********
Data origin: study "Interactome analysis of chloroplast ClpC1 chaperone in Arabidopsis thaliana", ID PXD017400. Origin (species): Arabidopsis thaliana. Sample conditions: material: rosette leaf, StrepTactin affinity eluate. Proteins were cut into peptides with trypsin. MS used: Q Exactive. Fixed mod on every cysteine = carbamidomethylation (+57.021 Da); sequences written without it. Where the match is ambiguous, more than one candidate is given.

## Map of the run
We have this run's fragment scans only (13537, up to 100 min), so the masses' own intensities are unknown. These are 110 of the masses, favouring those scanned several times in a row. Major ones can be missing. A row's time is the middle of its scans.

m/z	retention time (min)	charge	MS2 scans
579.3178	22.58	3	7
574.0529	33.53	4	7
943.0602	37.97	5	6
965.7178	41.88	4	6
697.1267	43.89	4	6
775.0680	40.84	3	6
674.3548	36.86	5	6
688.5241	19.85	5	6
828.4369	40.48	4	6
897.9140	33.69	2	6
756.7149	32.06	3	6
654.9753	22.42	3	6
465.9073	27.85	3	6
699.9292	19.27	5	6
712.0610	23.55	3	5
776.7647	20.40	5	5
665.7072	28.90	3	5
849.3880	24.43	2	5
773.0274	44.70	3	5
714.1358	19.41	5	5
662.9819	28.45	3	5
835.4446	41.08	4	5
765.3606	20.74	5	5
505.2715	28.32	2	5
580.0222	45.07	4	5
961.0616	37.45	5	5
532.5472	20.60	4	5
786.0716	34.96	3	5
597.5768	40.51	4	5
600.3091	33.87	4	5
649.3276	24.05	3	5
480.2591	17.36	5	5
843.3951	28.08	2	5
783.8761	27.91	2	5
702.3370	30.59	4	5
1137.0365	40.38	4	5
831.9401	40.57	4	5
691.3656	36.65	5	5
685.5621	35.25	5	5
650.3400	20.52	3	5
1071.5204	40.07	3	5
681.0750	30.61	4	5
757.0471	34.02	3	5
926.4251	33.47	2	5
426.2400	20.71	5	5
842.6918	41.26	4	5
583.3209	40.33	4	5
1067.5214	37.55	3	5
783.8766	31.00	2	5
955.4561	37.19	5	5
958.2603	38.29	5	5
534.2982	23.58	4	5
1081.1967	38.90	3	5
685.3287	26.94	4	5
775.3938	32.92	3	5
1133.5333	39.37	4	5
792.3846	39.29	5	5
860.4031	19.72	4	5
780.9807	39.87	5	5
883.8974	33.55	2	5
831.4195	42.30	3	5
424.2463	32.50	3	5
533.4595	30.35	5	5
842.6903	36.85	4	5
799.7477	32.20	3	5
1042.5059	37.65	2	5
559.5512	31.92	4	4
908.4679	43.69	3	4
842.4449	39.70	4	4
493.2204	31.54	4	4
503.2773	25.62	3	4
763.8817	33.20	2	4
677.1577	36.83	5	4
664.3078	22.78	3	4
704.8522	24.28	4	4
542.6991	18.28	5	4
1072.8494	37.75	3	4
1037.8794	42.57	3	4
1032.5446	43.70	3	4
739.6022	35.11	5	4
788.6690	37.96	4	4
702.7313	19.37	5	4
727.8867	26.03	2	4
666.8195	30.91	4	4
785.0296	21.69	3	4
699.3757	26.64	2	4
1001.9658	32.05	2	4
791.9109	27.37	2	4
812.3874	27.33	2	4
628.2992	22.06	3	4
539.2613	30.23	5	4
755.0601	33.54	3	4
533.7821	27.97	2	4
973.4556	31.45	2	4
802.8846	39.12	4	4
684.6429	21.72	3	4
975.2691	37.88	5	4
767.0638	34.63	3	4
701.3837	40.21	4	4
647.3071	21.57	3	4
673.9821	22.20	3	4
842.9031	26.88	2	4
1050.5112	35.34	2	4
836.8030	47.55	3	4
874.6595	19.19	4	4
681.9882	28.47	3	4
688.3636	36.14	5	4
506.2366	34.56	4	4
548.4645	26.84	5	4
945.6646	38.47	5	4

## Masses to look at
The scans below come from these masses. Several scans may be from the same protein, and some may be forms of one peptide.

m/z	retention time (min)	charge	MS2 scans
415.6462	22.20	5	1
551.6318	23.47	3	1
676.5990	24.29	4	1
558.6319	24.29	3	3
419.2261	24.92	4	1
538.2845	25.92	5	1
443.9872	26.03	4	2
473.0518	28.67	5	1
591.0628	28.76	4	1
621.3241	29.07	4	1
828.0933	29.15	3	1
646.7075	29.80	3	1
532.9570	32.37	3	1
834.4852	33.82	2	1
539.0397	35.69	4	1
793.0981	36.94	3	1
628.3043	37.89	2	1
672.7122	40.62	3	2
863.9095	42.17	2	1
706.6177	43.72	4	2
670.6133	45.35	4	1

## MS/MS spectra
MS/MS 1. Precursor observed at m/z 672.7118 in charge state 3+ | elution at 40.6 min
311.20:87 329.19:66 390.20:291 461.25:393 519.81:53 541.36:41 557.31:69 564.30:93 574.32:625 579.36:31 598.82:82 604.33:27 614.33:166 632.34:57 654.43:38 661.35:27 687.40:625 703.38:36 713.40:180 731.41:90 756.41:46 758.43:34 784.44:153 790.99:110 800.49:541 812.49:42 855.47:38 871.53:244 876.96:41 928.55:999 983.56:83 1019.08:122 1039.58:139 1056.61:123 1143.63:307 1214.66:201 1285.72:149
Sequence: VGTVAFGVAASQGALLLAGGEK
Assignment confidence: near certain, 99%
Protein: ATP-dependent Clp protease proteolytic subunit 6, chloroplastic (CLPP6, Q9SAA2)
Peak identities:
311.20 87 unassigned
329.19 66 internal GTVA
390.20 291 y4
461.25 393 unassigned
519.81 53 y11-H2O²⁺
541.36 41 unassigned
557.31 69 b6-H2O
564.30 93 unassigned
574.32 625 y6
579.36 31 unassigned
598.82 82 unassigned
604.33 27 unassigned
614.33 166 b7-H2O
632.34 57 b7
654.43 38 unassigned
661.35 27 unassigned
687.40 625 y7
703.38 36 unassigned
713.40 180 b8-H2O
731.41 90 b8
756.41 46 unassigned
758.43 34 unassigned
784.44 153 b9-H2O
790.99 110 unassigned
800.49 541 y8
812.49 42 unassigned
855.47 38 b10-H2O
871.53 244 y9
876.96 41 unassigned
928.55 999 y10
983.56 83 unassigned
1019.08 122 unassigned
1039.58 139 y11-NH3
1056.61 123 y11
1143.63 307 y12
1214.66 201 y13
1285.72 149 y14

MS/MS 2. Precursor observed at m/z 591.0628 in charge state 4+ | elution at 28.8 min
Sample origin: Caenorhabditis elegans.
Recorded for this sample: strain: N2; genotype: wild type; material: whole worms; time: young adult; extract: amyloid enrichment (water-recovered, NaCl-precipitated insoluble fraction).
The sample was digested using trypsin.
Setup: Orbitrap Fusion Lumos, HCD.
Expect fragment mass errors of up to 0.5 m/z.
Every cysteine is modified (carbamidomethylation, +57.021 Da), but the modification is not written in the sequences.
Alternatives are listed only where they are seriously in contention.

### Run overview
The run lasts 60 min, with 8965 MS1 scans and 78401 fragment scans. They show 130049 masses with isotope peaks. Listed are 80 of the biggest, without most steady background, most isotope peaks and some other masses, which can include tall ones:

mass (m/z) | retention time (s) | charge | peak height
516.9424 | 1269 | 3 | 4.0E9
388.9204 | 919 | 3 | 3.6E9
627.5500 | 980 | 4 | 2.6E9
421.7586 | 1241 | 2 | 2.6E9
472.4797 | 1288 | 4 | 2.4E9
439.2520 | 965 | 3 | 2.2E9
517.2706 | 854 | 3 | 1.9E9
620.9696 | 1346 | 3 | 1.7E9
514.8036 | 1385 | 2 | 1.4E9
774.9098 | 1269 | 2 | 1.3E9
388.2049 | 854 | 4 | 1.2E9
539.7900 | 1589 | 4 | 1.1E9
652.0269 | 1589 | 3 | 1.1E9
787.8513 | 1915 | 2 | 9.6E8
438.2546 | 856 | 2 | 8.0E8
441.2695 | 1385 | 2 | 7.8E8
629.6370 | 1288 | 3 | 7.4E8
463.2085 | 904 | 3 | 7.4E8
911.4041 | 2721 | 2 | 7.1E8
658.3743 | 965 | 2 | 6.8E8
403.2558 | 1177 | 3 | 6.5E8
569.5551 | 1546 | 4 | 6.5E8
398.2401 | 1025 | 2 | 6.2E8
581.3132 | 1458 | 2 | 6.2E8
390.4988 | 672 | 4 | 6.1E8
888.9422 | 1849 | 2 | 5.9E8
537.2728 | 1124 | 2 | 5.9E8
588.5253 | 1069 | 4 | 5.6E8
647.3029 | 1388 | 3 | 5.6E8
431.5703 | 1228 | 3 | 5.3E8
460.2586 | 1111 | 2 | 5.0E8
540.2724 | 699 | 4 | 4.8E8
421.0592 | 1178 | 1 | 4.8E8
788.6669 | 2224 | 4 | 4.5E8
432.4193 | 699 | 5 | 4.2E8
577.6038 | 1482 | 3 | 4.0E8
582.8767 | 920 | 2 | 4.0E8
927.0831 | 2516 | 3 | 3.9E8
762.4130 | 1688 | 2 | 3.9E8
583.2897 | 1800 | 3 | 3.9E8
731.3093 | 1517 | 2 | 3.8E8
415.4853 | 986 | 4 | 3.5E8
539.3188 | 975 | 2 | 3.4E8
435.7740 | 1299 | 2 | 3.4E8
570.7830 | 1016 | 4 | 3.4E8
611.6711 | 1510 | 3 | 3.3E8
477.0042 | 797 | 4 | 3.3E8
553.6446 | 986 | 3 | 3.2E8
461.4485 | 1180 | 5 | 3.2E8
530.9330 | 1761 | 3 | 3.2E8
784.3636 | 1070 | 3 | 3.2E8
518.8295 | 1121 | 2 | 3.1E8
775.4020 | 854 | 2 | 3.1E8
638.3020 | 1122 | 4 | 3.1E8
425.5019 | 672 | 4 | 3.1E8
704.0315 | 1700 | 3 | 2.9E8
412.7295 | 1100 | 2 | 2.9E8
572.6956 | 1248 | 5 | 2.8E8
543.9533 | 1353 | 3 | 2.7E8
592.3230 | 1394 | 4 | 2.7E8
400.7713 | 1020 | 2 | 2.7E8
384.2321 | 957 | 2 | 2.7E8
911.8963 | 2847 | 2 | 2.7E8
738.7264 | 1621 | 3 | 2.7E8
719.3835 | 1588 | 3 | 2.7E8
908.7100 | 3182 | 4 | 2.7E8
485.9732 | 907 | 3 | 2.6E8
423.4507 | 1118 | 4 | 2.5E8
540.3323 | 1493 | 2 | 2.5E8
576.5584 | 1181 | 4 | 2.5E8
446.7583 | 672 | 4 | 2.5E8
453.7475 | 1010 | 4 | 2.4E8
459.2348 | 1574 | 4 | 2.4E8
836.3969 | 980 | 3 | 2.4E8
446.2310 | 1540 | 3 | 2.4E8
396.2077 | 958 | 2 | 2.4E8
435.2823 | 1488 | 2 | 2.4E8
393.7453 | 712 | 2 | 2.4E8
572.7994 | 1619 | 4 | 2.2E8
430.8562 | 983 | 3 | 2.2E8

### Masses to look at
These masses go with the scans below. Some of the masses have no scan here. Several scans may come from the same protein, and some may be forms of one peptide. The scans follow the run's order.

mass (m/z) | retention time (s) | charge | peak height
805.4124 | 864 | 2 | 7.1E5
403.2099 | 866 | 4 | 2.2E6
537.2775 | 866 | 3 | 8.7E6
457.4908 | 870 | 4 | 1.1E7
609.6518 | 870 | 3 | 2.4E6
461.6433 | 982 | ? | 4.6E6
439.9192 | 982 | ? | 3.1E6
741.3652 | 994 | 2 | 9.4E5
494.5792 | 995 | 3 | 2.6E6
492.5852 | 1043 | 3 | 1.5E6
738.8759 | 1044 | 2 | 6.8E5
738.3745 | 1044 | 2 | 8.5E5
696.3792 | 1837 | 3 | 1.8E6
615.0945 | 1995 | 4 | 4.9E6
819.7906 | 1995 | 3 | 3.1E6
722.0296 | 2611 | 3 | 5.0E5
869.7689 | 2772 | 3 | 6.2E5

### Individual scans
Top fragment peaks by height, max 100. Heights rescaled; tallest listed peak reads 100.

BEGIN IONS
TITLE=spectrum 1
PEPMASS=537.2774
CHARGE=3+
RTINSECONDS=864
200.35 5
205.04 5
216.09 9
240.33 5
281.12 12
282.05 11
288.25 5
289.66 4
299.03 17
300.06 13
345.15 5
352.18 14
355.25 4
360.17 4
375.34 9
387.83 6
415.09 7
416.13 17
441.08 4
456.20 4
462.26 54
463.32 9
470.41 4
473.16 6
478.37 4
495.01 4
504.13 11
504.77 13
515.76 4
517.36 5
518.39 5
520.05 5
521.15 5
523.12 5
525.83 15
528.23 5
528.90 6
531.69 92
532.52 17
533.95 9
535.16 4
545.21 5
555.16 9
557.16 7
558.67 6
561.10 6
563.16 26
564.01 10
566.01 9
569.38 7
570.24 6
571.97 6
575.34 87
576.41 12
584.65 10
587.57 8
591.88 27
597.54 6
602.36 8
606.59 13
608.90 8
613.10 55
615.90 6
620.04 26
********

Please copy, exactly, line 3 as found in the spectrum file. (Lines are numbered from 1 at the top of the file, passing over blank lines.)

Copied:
We have this run's fragment scans only (13537, up to 100 min), so the masses' own intensities are unknown. These are 110 of the masses, favouring those scanned several times in a row. Major ones can be missing. A row's time is the middle of its scans.